Would it not be better to encourage a range of approaches and treatments and to monitor the long-term effects of conservation treatments? But how do we encourage creativity and variation in approaches without trampling on ethics? For example, if it becomes necessary to sacrifice a small amount of white primer in order to remove a set of disfiguring and ingrained finger marks, would conservators tolerate (and admit to) a degree of primer removal in order to achieve the aesthetic benefits of an unblemished surface on a painting?
Redefining Our Roles
The fields of conservation and art history have traditionally relied on the authority that each brings to an artwork's meaning and to an understanding of its physical nature. With contemporary works, not only is there a curatorial/conservation blur when it comes to questions of meaning and material, but there is also a natural concern, on both sides of the profession, about shutting down interpretive possibilities for recently created works. A more active interdisciplinary dialogue among art professionals —especially between art historians and curators—is needed. These discussions should be guided by a highly informed conservator who can oversee treatments, bring context and a balanced overview to a particular problem, and engage the technical expertise that is needed, whether it be a structural engineer to keep a Richard Serra sculpture standing, a computer technician to establish guidelines for mastering digital art on servers, or a professional paint sprayer to recoat without error a Donald Judd sculpture.
The Artist's Intent
Inevitably searching for clarity and, ideally, consensus, conservators will often elicit the opinion of the artist. However, this approach is not without complexity or pitfall, and the potential for confusion and conflict is massive. The artist may prefer a treatment that compromises professional precepts, for example, or express uncertainty regarding possible solutions. We now recognize that attitudes change throughout an artist's lifetime; an artist may be intentionally or unwittingly deceiving; and artists' responses may differ depending upon how—and under what conditions—they are interviewed.
Is the artist always right? Or should we accept that an artist's intent can never be known with complete confidence? Of course, the middle ground of "it depends" has enormous value, and the profession does seem to be evolving sensibly in that direction. For example, it is becoming much less common to hear conservators speak of an artist's intent as a defined concept without parameters, and it is even less likely for that notion to be the driving force behind a treatment without this intent first being put into a broader context.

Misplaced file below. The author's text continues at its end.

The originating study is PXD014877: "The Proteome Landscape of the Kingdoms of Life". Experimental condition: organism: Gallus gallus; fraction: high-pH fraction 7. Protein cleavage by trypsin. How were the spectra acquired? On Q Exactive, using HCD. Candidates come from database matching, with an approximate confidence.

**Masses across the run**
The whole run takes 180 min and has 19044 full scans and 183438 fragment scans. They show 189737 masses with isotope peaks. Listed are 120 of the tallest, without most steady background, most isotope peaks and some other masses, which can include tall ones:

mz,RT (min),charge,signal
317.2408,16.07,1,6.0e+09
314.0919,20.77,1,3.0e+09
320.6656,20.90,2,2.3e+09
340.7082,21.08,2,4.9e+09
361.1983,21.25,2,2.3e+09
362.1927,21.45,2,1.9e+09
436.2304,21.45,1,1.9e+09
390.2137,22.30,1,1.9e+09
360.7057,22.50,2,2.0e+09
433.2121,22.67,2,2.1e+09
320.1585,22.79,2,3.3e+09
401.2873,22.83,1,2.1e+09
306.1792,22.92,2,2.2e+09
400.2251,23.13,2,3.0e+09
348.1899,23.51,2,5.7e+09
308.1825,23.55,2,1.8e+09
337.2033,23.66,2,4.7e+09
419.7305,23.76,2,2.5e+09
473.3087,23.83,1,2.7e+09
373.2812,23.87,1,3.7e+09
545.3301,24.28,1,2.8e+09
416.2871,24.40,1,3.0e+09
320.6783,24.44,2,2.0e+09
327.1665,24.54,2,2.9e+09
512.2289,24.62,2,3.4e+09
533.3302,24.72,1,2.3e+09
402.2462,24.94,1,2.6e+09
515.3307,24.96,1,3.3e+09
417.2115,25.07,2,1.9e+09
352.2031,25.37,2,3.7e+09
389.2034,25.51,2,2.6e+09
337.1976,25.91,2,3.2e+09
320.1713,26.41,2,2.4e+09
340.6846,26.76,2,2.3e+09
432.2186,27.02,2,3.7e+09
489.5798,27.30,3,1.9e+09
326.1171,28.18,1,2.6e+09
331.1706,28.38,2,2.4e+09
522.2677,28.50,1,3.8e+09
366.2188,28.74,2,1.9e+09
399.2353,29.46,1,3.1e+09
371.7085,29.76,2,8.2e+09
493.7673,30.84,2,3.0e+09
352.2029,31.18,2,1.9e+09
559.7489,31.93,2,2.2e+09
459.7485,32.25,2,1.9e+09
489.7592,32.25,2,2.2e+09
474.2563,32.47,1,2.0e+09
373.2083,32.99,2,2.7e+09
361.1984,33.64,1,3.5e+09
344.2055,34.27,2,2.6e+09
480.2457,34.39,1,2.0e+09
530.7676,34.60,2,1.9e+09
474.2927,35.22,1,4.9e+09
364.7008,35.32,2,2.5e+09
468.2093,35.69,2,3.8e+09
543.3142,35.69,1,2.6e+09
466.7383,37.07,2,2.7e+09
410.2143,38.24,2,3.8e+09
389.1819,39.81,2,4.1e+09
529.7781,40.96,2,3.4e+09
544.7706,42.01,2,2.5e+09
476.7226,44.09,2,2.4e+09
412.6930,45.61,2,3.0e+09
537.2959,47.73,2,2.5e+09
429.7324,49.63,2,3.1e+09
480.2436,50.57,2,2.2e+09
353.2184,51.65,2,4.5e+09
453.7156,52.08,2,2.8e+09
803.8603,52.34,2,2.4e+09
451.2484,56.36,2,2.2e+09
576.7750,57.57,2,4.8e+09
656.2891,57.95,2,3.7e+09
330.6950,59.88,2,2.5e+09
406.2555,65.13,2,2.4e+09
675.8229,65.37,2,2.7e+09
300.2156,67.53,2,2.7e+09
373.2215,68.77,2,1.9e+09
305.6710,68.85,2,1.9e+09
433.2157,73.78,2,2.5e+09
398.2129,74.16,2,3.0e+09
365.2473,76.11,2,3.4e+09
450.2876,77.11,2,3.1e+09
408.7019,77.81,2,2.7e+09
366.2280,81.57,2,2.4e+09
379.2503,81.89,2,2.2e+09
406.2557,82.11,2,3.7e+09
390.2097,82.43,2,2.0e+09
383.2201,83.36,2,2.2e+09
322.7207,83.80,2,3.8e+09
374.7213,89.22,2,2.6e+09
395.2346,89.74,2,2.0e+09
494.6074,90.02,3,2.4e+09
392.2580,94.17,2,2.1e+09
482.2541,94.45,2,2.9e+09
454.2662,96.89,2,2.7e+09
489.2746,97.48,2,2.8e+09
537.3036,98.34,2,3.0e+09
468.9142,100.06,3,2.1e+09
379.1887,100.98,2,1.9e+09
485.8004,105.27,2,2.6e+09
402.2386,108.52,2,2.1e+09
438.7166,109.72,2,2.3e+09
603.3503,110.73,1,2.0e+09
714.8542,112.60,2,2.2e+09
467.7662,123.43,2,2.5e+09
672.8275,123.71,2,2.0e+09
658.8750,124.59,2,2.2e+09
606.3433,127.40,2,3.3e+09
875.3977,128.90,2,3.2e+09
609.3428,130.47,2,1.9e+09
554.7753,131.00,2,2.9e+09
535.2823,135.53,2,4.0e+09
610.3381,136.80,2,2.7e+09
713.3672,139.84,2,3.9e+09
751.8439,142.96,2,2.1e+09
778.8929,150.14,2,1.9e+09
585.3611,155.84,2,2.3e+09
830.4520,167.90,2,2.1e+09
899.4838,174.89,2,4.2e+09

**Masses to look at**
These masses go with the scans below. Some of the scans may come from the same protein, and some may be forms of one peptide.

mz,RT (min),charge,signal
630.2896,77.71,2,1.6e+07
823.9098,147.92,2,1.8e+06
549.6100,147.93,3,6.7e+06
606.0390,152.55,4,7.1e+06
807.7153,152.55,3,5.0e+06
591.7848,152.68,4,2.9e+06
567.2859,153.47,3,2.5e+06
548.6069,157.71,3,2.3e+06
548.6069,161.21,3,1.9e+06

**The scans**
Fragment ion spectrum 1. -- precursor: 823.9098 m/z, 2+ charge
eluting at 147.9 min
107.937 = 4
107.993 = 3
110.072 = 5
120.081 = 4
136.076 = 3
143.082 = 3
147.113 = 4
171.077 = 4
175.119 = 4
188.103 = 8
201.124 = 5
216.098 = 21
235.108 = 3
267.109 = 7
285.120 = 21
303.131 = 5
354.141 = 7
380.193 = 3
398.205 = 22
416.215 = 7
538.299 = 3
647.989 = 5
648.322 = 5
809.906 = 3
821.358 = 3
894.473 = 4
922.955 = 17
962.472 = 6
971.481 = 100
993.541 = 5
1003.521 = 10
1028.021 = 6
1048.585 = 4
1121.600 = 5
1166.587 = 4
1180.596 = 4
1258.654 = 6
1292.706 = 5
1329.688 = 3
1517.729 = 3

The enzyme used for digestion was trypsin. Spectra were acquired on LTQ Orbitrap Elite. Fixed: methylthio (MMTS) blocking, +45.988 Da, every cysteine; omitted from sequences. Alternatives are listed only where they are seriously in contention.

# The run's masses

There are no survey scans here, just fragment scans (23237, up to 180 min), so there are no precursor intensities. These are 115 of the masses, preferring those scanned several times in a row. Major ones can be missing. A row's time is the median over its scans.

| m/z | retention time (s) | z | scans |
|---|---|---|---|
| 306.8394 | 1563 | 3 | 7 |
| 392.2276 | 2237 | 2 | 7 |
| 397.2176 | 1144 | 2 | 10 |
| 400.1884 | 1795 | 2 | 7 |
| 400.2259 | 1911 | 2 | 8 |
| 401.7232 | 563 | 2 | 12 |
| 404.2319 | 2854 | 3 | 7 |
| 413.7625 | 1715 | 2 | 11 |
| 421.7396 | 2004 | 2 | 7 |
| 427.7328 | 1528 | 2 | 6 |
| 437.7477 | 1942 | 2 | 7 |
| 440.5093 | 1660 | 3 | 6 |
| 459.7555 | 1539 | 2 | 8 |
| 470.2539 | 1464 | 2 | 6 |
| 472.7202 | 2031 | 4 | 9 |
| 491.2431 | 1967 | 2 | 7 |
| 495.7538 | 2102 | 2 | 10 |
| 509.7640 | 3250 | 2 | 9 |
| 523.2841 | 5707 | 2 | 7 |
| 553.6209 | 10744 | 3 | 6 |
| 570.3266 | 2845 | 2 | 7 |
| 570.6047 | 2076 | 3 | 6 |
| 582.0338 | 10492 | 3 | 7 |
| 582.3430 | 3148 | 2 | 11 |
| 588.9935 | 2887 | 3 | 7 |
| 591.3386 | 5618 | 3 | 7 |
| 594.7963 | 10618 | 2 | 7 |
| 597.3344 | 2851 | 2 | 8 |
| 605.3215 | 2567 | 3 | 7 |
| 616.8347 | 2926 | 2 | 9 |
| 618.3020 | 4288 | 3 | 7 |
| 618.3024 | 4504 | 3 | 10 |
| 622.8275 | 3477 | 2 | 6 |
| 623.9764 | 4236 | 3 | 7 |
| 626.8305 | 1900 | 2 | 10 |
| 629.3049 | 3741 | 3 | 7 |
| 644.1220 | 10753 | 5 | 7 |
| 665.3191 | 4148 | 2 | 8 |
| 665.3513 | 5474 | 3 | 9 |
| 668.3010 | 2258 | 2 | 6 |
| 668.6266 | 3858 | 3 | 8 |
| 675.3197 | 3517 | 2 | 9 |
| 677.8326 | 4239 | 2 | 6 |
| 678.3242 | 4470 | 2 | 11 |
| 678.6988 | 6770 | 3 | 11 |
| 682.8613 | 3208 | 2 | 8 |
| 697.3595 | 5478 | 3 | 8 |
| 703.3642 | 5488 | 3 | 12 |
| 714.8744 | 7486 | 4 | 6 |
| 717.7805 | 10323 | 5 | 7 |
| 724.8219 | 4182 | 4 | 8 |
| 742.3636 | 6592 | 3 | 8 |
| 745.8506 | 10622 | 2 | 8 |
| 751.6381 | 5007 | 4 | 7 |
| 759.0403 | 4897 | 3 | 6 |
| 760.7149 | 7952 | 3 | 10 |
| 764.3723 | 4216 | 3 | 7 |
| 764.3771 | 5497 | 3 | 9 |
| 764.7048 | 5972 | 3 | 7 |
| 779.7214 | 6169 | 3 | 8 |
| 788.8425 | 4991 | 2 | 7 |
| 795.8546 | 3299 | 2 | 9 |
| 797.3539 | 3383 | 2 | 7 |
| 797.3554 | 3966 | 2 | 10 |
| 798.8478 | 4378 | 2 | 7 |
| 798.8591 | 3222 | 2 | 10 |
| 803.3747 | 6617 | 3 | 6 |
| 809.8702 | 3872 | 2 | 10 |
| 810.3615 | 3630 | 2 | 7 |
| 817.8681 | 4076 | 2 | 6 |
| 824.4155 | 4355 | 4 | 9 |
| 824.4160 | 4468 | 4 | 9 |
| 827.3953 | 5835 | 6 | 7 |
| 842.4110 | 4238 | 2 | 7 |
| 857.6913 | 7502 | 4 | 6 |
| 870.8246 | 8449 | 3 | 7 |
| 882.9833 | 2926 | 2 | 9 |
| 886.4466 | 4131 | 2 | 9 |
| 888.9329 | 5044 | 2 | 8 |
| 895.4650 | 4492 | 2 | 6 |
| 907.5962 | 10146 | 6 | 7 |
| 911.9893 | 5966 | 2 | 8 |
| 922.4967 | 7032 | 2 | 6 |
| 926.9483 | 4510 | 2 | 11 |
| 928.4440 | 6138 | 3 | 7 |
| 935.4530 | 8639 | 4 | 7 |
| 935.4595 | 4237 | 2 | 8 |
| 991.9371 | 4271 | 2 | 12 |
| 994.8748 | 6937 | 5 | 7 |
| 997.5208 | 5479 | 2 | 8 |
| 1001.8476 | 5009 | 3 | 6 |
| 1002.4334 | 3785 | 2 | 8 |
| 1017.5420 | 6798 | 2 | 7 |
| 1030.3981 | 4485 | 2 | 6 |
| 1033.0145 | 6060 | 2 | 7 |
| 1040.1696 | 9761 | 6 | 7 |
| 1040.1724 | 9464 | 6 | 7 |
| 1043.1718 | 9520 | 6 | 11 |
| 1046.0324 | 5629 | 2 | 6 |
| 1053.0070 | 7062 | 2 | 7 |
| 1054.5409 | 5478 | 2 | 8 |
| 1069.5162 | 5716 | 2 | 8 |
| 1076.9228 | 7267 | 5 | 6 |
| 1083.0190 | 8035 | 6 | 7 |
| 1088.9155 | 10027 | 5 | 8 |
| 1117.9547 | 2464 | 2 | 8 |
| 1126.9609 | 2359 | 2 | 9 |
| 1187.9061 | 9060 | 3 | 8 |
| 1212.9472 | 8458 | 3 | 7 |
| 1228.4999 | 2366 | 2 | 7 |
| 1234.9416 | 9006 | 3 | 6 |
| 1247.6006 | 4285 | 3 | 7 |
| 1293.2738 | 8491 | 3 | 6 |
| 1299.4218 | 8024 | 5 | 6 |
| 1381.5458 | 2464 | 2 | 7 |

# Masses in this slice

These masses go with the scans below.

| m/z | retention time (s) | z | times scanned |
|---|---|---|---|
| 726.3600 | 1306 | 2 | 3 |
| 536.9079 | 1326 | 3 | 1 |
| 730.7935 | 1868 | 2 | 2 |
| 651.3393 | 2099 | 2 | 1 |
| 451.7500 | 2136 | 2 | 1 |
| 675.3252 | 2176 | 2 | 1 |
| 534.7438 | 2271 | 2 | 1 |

In recent years, much emphasis has been placed on documenting works thoroughly, and this is especially true for modern and contemporary art. Given the complexities faced by the profession over how to conserve these artworks, the very least we can do is provide the next generation with as much information as possible about the works themselves—although the danger here, of course, is that with more focus on documentation, less time will be spent on treatments and other research. There are certainly many aspects of a work of art that we could document—and this challenge is most obvious for installation art. Several new parameters could, and probably should, be measured, such as light, sound, motion, time, and surfaces (including three-dimensional surfaces), in a process building on parameters explored in the Inside Installations project. Unfortunately, for many of these aspects, techniques do not yet exist to measure them.
THE WAY FORWARD
Perhaps we are simply too close to the creation point of contemporary art to predict what aspect of it will be most valued in the future. Will it be reinstatement of the pristine surface of a minimalist sculpture that has been stripped and repainted repeatedly in order to preserve the formal integrity of the object? Or will the slightly discolored or cracked paint that happens to be the original coating turn out to be the valued element? And will replicas become more commonplace for displaying works that have long since deteriorated into states totally unrecognizable from the originals? Unable to predict the future, the conservation profession cannot assume the determining role at this moment. Rather, it is our responsibility to digest as much information as possible now and then to proceed in a manner that acknowledges and respects the unanswerable questions through diligent discussion and avid documentation.
Despite the complexities and uncertainties, there do seem to be avenues of inquiry that should enable the field to establish a framework that will benefit future generations of conservators. Scientific research must continue within a tightly connected network of researchers, so that discoveries are quickly shared and duplication in research is minimized. Conservators can and should play a far more active role in shaping research, as their practical and theoretical input has been crucial in developing conservation strategies and treatments for materials in the past. As a profession of practitioners, we learn from our mistakes as well as from our successes, and there is no doubt that greater tolerance for trying different approaches to specific problems will ultimately improve our knowledge of how best to care for contemporary art.
The challenges are so varied, so unprecedented, and so unpredictable that—despite the anxiety—there cannot help but be a glint of pure excitement in the eyes of caretakers of modern and contemporary art. This is an area of conservation that requires—and will continue to require for a long time—a combination of cutting-edge research and difficult practical compromises, confrontation of ethical dilemmas, and constant innovative thinking. We are regularly faced with the responsibility of conserving highly important works of art—benchmarks of our contemporary culture—at a time when we lack professional consensus on what exactly to preserve and how exactly to preserve it.
Alarming? Yes! But what an incredibly exciting position to be in.
Thomas J. S. Learner is a GCI senior scientist. He heads the Institute's research on the conservation of modern and contemporary art.